Dear Reader, All advertisements on this site 
are selected by Google, not Dr. Hines
If you have a cat that is + for feline leukemia
or feline AIDS and it received raltegravir 
(Isentress ®) = a human AIDS  medication, 
feline interferon omega, thiamine, 
niacinamide or slippery elm bark in its treatment
plan; I would very much appreciate 
knowing  the results. RSH email





Why Is My Dog's Coagulation Time Increased ?

Why Is My Cat's Coagulation Time Increased ?

To see what normal blood and urine values are for your pet, go here

For an explanation of causes of most abnormal blood and urine tests go here

To see how tests are often grouped, go here

For an extensive list of health problems that can delay blood clotting in your pet, go here

Ron Hines DVM PhD

Lots of my articles are plagiarized and altered on the web to market products and services. There are never ads running or anything for sale with my real articles. Try to stay with the ones with http://www.2ndchance.info/ in the URL box or find all my articles at ACC.htm.

Your Pet's Blood Coagulation Time

Also Called

Clotting Time or Buccal Mucosal Bleeding Time

When your pet is bleeding more than would be expected from a skin wound, one of its body openings or blood is appearing in its stool, you vet will want to know the status of its blood clotting mechanism (hemostasis). Your vet will have the same questions when your pet is anemic and the cause is not readily apparent (alternatively, your vet might time how long it takes a drop of your pet's blood placed on a glass slide to coagulate. Read about that test here).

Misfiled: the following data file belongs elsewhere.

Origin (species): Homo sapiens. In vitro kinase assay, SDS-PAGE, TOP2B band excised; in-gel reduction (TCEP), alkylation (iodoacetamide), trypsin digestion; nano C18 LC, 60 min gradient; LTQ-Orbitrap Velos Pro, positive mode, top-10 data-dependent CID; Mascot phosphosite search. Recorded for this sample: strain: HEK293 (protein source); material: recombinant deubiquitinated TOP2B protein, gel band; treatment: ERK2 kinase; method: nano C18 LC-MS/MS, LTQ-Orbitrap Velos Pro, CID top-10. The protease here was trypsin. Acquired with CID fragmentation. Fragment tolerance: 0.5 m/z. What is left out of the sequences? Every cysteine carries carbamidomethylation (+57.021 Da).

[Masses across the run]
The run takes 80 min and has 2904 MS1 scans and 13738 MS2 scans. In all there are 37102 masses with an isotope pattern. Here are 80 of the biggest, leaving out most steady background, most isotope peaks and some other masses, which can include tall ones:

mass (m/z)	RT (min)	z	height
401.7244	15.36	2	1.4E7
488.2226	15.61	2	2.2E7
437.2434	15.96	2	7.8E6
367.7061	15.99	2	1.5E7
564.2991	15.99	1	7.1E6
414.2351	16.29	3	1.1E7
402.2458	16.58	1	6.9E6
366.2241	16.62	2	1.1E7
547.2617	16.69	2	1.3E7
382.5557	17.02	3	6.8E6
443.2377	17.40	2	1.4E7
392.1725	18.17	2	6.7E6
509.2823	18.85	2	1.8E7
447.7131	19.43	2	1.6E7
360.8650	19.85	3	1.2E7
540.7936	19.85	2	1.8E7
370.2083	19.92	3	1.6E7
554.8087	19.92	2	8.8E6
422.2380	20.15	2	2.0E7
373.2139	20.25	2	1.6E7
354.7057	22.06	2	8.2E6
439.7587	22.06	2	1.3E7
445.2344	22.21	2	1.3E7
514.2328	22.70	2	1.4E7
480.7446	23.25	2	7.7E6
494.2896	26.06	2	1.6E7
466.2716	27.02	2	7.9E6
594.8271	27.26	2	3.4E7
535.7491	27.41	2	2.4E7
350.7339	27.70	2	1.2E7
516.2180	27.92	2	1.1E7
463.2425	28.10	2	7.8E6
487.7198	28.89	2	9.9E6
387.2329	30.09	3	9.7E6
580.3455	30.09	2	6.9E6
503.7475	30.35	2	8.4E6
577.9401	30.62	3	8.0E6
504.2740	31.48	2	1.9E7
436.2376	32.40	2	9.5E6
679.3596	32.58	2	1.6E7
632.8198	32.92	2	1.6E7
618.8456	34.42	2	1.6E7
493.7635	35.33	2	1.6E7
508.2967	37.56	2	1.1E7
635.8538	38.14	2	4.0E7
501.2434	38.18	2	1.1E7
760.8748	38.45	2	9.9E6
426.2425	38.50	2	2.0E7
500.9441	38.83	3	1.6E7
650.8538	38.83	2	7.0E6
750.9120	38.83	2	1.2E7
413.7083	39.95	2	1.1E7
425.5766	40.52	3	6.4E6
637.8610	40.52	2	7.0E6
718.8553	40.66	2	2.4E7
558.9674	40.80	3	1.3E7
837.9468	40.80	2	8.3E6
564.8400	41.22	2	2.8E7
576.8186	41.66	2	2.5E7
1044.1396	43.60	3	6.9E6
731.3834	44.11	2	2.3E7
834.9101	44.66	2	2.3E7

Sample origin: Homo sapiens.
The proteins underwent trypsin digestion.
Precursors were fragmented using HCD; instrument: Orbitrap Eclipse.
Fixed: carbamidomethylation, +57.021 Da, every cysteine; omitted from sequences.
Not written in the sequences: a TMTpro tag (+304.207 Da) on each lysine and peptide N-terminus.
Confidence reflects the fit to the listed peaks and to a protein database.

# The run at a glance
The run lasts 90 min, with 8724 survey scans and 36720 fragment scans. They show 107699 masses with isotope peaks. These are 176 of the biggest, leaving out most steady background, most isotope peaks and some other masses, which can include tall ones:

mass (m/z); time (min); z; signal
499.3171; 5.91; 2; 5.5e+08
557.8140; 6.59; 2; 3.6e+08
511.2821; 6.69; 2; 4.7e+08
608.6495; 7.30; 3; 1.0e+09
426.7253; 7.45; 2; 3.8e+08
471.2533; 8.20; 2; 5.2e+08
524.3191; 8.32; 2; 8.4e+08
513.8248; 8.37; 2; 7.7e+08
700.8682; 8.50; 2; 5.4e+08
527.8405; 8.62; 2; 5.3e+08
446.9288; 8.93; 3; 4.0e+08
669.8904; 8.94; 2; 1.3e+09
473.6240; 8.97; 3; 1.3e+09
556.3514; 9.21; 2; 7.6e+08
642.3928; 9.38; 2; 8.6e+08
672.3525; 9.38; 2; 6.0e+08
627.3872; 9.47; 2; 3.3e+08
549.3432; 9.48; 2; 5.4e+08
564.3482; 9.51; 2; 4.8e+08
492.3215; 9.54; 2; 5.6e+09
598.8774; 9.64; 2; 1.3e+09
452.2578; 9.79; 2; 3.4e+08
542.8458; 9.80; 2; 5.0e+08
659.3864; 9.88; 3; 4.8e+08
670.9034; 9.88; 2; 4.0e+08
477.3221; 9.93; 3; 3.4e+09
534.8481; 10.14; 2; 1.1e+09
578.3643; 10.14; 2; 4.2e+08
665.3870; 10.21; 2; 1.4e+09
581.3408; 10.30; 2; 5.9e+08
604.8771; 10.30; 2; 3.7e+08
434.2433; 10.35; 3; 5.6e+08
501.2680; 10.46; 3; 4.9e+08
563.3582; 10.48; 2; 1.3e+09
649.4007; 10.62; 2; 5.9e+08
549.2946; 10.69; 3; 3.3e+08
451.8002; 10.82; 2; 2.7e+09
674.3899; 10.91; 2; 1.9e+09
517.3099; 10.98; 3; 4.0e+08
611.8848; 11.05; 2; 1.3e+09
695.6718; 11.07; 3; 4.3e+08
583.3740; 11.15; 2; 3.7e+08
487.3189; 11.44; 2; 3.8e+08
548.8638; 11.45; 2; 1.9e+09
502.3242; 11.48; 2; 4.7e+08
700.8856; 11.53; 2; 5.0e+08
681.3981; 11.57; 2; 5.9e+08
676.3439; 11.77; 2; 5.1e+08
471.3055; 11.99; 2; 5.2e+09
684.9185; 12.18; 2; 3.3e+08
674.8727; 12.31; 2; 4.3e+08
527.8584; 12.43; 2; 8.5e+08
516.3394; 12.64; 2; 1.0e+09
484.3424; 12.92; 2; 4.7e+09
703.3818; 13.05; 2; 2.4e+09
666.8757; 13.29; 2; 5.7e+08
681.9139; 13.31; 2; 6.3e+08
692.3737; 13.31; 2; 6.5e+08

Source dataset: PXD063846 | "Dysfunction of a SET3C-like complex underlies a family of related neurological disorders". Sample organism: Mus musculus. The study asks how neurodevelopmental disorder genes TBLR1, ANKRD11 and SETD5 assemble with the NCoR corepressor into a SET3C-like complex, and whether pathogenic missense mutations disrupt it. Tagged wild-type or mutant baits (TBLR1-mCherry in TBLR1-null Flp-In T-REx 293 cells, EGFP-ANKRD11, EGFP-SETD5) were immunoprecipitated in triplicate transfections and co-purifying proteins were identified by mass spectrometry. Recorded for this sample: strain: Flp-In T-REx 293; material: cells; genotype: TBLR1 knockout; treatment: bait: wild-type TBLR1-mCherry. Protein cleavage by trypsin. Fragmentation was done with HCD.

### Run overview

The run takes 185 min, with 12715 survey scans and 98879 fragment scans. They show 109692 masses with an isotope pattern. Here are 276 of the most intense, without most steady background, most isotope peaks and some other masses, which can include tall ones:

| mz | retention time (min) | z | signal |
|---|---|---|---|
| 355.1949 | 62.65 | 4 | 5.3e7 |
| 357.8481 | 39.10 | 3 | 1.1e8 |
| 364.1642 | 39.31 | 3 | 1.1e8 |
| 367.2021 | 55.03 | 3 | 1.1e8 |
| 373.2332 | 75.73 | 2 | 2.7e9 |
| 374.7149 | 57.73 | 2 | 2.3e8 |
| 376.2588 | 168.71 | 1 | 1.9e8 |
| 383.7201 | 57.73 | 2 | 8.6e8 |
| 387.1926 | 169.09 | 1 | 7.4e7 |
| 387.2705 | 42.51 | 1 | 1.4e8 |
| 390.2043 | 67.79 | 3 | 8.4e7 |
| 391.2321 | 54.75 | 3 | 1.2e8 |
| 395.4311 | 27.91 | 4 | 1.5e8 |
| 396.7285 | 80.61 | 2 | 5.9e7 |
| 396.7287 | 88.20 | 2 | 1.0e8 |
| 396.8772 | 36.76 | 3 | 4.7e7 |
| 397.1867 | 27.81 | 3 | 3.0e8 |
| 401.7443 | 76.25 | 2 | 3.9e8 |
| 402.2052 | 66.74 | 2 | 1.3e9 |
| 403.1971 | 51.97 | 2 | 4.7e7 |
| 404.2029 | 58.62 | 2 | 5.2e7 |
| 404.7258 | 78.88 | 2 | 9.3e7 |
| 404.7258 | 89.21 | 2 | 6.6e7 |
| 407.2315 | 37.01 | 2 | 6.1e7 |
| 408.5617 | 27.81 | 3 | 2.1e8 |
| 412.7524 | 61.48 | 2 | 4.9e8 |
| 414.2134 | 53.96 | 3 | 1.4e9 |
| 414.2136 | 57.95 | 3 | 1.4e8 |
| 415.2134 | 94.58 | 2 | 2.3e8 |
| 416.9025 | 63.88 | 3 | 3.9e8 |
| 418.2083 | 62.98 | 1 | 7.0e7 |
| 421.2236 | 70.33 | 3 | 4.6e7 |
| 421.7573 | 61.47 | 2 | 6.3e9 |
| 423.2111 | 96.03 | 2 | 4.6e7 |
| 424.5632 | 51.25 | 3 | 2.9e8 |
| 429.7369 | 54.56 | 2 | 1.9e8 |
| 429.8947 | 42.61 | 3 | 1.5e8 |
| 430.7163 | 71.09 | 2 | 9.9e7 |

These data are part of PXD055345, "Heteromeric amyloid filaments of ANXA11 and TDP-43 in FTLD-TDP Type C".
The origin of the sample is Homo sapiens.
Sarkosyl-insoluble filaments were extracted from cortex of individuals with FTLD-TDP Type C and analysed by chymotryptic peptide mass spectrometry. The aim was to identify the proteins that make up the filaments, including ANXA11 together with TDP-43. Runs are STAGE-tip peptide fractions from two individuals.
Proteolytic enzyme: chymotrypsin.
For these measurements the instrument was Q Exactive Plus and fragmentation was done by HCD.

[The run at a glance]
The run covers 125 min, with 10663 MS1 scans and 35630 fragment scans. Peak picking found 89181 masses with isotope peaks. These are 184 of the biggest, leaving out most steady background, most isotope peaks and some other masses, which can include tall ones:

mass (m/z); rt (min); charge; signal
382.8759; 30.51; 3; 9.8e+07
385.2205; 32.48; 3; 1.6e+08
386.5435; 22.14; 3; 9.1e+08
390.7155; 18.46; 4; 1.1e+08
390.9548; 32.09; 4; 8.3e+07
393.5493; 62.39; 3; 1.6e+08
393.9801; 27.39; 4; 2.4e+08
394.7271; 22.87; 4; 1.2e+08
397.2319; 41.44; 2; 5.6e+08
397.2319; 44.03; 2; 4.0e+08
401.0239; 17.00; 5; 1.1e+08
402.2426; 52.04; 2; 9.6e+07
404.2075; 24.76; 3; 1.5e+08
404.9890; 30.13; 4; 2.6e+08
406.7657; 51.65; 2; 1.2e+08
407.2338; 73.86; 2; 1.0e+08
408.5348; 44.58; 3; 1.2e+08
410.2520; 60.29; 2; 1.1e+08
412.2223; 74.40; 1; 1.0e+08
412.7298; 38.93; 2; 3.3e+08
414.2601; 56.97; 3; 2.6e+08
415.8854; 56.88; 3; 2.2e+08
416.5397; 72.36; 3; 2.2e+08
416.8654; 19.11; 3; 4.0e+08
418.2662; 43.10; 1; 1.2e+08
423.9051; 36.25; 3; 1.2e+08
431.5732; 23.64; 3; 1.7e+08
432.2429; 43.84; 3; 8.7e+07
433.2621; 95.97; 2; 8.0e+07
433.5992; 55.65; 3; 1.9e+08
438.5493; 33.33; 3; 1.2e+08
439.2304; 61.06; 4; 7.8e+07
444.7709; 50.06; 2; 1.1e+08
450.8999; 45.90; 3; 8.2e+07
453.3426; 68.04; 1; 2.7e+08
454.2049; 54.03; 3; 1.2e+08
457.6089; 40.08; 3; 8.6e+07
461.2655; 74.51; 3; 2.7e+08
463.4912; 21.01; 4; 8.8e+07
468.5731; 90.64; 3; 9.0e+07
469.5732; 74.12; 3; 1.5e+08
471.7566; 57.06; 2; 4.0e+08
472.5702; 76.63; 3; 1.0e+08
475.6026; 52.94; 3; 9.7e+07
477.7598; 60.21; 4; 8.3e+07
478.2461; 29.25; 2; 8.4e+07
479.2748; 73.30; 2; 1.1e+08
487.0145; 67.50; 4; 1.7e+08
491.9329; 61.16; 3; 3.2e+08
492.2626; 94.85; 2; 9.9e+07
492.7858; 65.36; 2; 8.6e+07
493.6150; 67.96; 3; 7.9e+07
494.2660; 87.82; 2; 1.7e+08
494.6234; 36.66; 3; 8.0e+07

Most veterinarians now request a
prothrombin time (PT) or activated partial thromboplastin time (APTT) test to determine that; but the older, coagulation or clotting time test, when performed by pricking your pets inner lip (buccal mucosal bleeding time) or by short clipping a toenail provides useful information as well.

Reasons Your Pet’s Clotting Time Might Be Increased (Slowed):

Low blood platelet (thrombocyte) counts (thrombocytopenias), Too high a dose or a sensitivity to aspirin and other NSAID anti-arthritic and pain-relieving medications, Exposure to certain rat and mouse poisons, Disseminated Intravascular Coagulation (DIC), Inherited bleeding disorders (hemophilias), low blood fibrinogen levels, Chediak-Higashi syndrome in cats

Blood coagulation/clotting time can also increased in liver failure due to reduced clotting factor production. (ref) and in a specialized form of liver disease, portosystemic shunts. (ref)

Reasons Your Pet's Coagulation Time May Be Shortened (More Rapid)

Dogs with obstructions the the flow of bile from their liver to their intestine have more rapid than normal blood clotting (hypercoagulability). (ref)

Complementary Tests :

Platelet count, fibrinogen level, prothrombin time (PT) or activated partial thromboplastin time (APTT), von Willebrand factor

.................... DxMe